French mountain guide Fred Gentet reports on new routing in the Alaska Range
A friend of the Black Diamond Europe family for more than a decade, French alpinist Fred Gentet lives for the mountains. Fred is both a respected mountain guide as well as an accomplished climber, and he calls Chamonix home, where works a as a guide and trainer for the French Federation of Alpine Clubs. Fred plays an integral role in training up and coming French mountain guides both in the Chamonix valley and abroad, and this year he and three training guides made their way to the Alaska Range for an expedition that marked the end of a two-year training program. Below is a trip report and photos Fred sent us from the trip, where the team established a new route called The Bear Skin (WI6+, M5, A1) on the Bear Tooth.
The team arrives at Talkeetna on March 23rd from Anchorage. Through a short scenic flight over the Buckskin Glacier and the Ruth Glacier, we are able to check snow and ice conditions in different faces of the mountains and take pictures to analyze the different possibilities. We finally decide to go for faces over the Buckskin Glacier where we think we might be able to open new routes on the Bear Tooth.
The observation flight is quite an experience for me since Paul, the pilot of Talkeena Air Taxi, does his best and made me sick. Satisfied, he laughs at me and adds a poetic comment—"American breakfast!"
On the following days weather conditions are poor. Paul can finally drop us on the glacier on March 26th. He is quite surprised by the amount of bread that we are bringing with us to the base camp, forgetting that French people (including climbers) love bread!
The team is composed of 3 young and talented climbers of the French Federation of Alpine Clubs (FFCAM) and me. We climb the first 6 pitches, which were made of thin ice slabs covering a steep rock face. To facilitate the ascent we decide to leave our climbing ropes installed in the section.
After these first two long days going back and forth form the base camp to the face, we decide to enjoy some rest at the base camp for the next day. The weather is sunny and still very cold (-4 °F) when we leave the base camp to start the gully ascent. We hope that we will be able to exit the first gully in three full days.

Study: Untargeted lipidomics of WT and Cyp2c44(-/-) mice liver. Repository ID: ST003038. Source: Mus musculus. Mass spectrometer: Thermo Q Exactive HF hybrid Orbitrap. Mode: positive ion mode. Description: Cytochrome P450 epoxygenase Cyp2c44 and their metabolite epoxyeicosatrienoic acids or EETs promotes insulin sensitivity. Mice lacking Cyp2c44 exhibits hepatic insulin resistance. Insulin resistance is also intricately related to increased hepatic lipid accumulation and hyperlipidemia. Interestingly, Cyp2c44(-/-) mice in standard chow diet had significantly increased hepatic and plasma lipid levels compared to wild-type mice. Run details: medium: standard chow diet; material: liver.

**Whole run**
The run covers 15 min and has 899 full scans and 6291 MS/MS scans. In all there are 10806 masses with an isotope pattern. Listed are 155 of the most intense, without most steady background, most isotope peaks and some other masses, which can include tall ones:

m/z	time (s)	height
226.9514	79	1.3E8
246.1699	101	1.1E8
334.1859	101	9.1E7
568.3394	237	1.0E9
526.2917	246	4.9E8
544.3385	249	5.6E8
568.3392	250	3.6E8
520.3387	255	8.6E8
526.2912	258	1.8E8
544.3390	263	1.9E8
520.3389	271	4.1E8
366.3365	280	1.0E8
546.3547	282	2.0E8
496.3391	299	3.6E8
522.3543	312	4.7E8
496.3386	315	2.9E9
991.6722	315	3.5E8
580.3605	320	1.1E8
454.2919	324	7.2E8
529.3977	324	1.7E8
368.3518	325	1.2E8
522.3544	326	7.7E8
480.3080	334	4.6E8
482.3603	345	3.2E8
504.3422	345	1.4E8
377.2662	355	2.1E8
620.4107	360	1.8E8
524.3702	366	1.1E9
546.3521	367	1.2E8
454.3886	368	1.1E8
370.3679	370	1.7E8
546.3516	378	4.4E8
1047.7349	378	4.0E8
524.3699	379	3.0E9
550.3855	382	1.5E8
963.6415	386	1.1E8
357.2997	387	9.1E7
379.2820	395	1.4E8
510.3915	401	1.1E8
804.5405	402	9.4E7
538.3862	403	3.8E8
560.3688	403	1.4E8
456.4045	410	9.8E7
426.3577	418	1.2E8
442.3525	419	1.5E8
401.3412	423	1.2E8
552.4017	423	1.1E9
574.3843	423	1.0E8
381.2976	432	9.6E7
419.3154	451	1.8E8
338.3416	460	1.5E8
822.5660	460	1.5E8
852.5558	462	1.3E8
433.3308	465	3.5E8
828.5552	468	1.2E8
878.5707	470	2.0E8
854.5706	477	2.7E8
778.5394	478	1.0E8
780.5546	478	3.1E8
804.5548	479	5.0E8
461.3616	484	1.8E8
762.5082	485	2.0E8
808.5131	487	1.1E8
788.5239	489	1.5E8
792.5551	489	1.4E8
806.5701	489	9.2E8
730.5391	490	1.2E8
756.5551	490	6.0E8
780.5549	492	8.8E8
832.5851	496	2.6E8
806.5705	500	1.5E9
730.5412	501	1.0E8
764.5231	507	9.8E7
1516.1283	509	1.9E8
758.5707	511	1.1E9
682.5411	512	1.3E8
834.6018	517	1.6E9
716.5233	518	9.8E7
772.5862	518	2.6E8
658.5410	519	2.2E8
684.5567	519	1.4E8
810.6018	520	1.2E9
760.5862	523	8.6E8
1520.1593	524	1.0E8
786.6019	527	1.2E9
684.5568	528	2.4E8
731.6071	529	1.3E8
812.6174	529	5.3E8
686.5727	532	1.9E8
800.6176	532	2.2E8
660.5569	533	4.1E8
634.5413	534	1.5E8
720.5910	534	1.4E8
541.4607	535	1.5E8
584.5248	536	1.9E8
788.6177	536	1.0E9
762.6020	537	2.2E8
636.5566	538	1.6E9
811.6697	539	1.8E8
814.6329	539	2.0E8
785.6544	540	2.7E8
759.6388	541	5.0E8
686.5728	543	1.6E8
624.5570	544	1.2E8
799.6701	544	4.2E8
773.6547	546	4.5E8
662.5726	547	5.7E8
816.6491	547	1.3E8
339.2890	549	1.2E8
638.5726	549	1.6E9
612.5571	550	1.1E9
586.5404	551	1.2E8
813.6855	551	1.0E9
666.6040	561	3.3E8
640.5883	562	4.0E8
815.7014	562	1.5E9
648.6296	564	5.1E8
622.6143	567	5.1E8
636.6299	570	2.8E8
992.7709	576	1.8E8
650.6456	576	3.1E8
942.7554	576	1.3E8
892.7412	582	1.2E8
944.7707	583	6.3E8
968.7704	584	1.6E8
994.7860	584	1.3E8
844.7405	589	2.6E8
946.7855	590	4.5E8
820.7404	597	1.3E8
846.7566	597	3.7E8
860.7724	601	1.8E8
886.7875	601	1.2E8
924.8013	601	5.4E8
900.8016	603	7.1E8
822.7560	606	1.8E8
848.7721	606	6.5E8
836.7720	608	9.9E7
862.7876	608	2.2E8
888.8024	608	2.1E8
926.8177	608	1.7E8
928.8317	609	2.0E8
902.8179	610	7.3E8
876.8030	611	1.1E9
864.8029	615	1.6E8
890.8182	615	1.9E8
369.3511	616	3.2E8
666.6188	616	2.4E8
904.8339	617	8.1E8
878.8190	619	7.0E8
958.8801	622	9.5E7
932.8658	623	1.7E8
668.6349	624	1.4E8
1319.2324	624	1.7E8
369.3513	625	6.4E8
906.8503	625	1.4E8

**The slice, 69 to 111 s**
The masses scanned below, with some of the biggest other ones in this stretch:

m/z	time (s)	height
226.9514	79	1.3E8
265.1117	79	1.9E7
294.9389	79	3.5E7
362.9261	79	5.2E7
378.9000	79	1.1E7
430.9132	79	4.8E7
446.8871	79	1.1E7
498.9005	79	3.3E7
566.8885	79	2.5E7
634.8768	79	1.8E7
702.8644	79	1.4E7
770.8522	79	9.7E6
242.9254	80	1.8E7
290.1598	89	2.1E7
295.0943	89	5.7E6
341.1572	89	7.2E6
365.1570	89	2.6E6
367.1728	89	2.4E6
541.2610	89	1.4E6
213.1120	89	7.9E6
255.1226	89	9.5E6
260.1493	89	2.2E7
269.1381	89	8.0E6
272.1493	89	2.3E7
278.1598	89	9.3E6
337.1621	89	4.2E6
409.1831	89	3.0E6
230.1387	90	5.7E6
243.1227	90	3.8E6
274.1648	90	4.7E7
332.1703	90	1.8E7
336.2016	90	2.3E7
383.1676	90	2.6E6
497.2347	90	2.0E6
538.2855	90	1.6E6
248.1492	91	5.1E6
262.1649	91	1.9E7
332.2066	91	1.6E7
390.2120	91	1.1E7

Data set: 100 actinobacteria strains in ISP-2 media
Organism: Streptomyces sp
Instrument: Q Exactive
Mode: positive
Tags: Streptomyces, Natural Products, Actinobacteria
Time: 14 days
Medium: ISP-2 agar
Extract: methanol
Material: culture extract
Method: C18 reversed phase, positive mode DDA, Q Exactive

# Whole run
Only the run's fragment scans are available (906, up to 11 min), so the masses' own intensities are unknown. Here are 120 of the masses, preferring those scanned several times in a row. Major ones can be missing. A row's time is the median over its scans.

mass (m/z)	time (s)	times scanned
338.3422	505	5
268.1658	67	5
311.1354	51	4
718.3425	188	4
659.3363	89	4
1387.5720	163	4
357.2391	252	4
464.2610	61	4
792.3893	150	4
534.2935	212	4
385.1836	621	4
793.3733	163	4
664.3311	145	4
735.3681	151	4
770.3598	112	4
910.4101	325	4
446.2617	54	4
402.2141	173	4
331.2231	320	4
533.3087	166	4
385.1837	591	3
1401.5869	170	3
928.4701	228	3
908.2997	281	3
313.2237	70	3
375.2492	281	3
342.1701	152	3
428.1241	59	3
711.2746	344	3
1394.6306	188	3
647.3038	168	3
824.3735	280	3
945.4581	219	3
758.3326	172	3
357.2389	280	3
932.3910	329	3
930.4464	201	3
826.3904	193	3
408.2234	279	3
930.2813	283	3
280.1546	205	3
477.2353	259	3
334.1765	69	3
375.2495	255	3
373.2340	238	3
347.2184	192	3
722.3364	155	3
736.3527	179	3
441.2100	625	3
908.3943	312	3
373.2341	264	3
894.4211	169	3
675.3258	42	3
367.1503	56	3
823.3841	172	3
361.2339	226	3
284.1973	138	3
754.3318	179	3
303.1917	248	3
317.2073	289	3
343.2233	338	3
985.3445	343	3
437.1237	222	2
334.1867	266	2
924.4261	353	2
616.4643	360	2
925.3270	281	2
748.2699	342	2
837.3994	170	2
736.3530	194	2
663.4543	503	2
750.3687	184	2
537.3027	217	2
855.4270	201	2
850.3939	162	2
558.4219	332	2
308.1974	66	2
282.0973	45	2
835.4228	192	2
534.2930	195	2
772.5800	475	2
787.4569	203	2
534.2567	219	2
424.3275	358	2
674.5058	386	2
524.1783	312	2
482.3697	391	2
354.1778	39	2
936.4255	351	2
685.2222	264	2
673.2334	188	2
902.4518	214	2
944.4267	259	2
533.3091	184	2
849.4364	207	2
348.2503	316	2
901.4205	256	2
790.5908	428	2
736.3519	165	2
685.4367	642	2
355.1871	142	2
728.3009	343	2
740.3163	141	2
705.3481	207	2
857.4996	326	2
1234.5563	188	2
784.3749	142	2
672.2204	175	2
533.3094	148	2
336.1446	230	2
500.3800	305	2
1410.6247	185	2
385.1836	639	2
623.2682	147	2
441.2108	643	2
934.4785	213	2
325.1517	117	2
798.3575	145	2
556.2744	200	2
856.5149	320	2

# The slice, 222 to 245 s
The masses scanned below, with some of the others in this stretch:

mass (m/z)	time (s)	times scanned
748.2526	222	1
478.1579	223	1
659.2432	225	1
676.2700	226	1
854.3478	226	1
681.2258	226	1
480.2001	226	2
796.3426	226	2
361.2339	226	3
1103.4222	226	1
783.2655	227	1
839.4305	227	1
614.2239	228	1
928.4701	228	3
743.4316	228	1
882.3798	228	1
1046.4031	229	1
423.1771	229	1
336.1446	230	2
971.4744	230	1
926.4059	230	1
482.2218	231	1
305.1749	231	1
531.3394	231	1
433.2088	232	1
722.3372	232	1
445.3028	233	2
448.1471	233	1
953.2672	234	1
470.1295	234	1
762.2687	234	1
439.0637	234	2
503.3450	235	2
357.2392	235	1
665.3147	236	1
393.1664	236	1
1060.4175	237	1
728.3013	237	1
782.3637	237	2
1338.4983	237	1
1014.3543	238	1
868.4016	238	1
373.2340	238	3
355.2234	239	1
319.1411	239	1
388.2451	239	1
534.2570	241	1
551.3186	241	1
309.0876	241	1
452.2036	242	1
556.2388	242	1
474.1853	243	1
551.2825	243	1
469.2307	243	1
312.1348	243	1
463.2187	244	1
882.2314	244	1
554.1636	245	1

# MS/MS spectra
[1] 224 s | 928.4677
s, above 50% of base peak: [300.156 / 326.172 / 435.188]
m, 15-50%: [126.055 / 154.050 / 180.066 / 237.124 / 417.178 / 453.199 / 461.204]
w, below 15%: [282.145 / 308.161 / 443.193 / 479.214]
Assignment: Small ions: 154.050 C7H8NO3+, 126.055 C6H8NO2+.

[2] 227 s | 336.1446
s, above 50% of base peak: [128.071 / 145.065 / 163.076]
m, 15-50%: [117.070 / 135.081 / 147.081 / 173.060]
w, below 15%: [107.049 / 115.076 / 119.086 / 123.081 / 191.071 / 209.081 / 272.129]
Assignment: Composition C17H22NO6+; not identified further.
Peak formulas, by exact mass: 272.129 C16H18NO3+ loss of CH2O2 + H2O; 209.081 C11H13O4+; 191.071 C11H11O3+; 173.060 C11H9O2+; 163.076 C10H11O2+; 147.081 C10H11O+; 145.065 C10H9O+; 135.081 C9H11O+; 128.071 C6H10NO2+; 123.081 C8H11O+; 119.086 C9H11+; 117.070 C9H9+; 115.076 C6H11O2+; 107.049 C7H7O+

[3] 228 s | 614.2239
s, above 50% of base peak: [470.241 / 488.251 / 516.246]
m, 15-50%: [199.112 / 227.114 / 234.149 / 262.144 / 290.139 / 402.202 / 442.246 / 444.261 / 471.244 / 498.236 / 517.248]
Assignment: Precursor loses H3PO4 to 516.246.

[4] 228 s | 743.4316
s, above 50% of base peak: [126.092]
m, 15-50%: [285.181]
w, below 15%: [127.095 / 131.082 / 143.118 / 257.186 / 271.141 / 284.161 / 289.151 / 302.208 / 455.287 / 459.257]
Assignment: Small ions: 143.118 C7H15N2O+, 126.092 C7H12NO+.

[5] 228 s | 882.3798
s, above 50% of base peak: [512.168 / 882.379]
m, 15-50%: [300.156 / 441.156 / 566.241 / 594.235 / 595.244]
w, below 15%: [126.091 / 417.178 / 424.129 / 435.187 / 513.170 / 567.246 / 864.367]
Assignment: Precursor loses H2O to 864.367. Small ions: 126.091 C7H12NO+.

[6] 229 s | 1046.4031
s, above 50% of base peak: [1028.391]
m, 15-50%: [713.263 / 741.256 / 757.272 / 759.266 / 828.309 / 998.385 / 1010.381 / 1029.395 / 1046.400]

On the second day, we decide to leave our heavy equipment at the bivouac, we know that we had only 2 days left of good weather forecasted. Therefore we want to be as light as possible to try to exit the gully by the end of the day. After 18 hours of climbing around half past midnight in the gully we sadly have to accept that we will not be able to make it. We are really getting frozen; the technical difficulties are very demanding and climbing at night makes any further ascent impossible.
We are truly disappointed to be forced to stop in the middle of the line after 2 bivouacs and 900m of climbing. We therefore return to the base camp realizing that we will never be able to come back to the Bear Tooth. There are too many runouts, the ice in the gully has been severely damaged by the four of us and we have decided to remove the ropes that we had installed on the first part.
Mike, the meteorologist, was right indeed since 4 feet of light snow are falling in two days. We feel much better at the camp than in the gully! The snowfall gives us some time to think calmly about was just happened and to recharge our batteries! We take the decision to return there, the line is really worth it!
The next day we leave the camp at 3am with 4 days of food. We are so motivated that we are over the first ice slabs at 11:15am. The weather forecast mentioned temperatures around -20 °F but unfortunately real temperature is closer to 35 °F generating a decomposition of the gully. Now comes another moment of doubt—we have to wait almost 3 hours before we can restart climbing.
When we get to the bivouac at midnight, we have no room to install our BD tents. A short and uncomfortable night ensues since are up at 4am to finish the gully. By the end of the day, we finally reach the shoulder, and this will be another emotion of the ascent. While searching for the right location for the bivouac, I start a monster avalanche by breaking a cornice.
For the summital wall we decide to take a gully which is a very logical diagonal line. To exit the gully, we must make a hole in the cornice with our shovels to reach the final ridge. We still have difficult sections with the snow to climb on the ridge. It's so typical from Alaska, cool!
We need the entire day to reach the summit from the base of the summital wall. When we get to the top, our emotions are intense, the "win" is nice and some of us start to shout!
I have a look on the Mont Dickey where I've done the Roberts Pillar 4 years ago with another team. It is now 9.30pm and time to think about the descent. Icing on the cake, we are enjoying a truly emotional moment admiring Northern lights on our way down. We leave the glacier 19 days after our arrival. For sure it will be a great memory!
Special thanks to Black Diamond Europe who plays a large part in my success!!!
Chamonix, May 5th 2012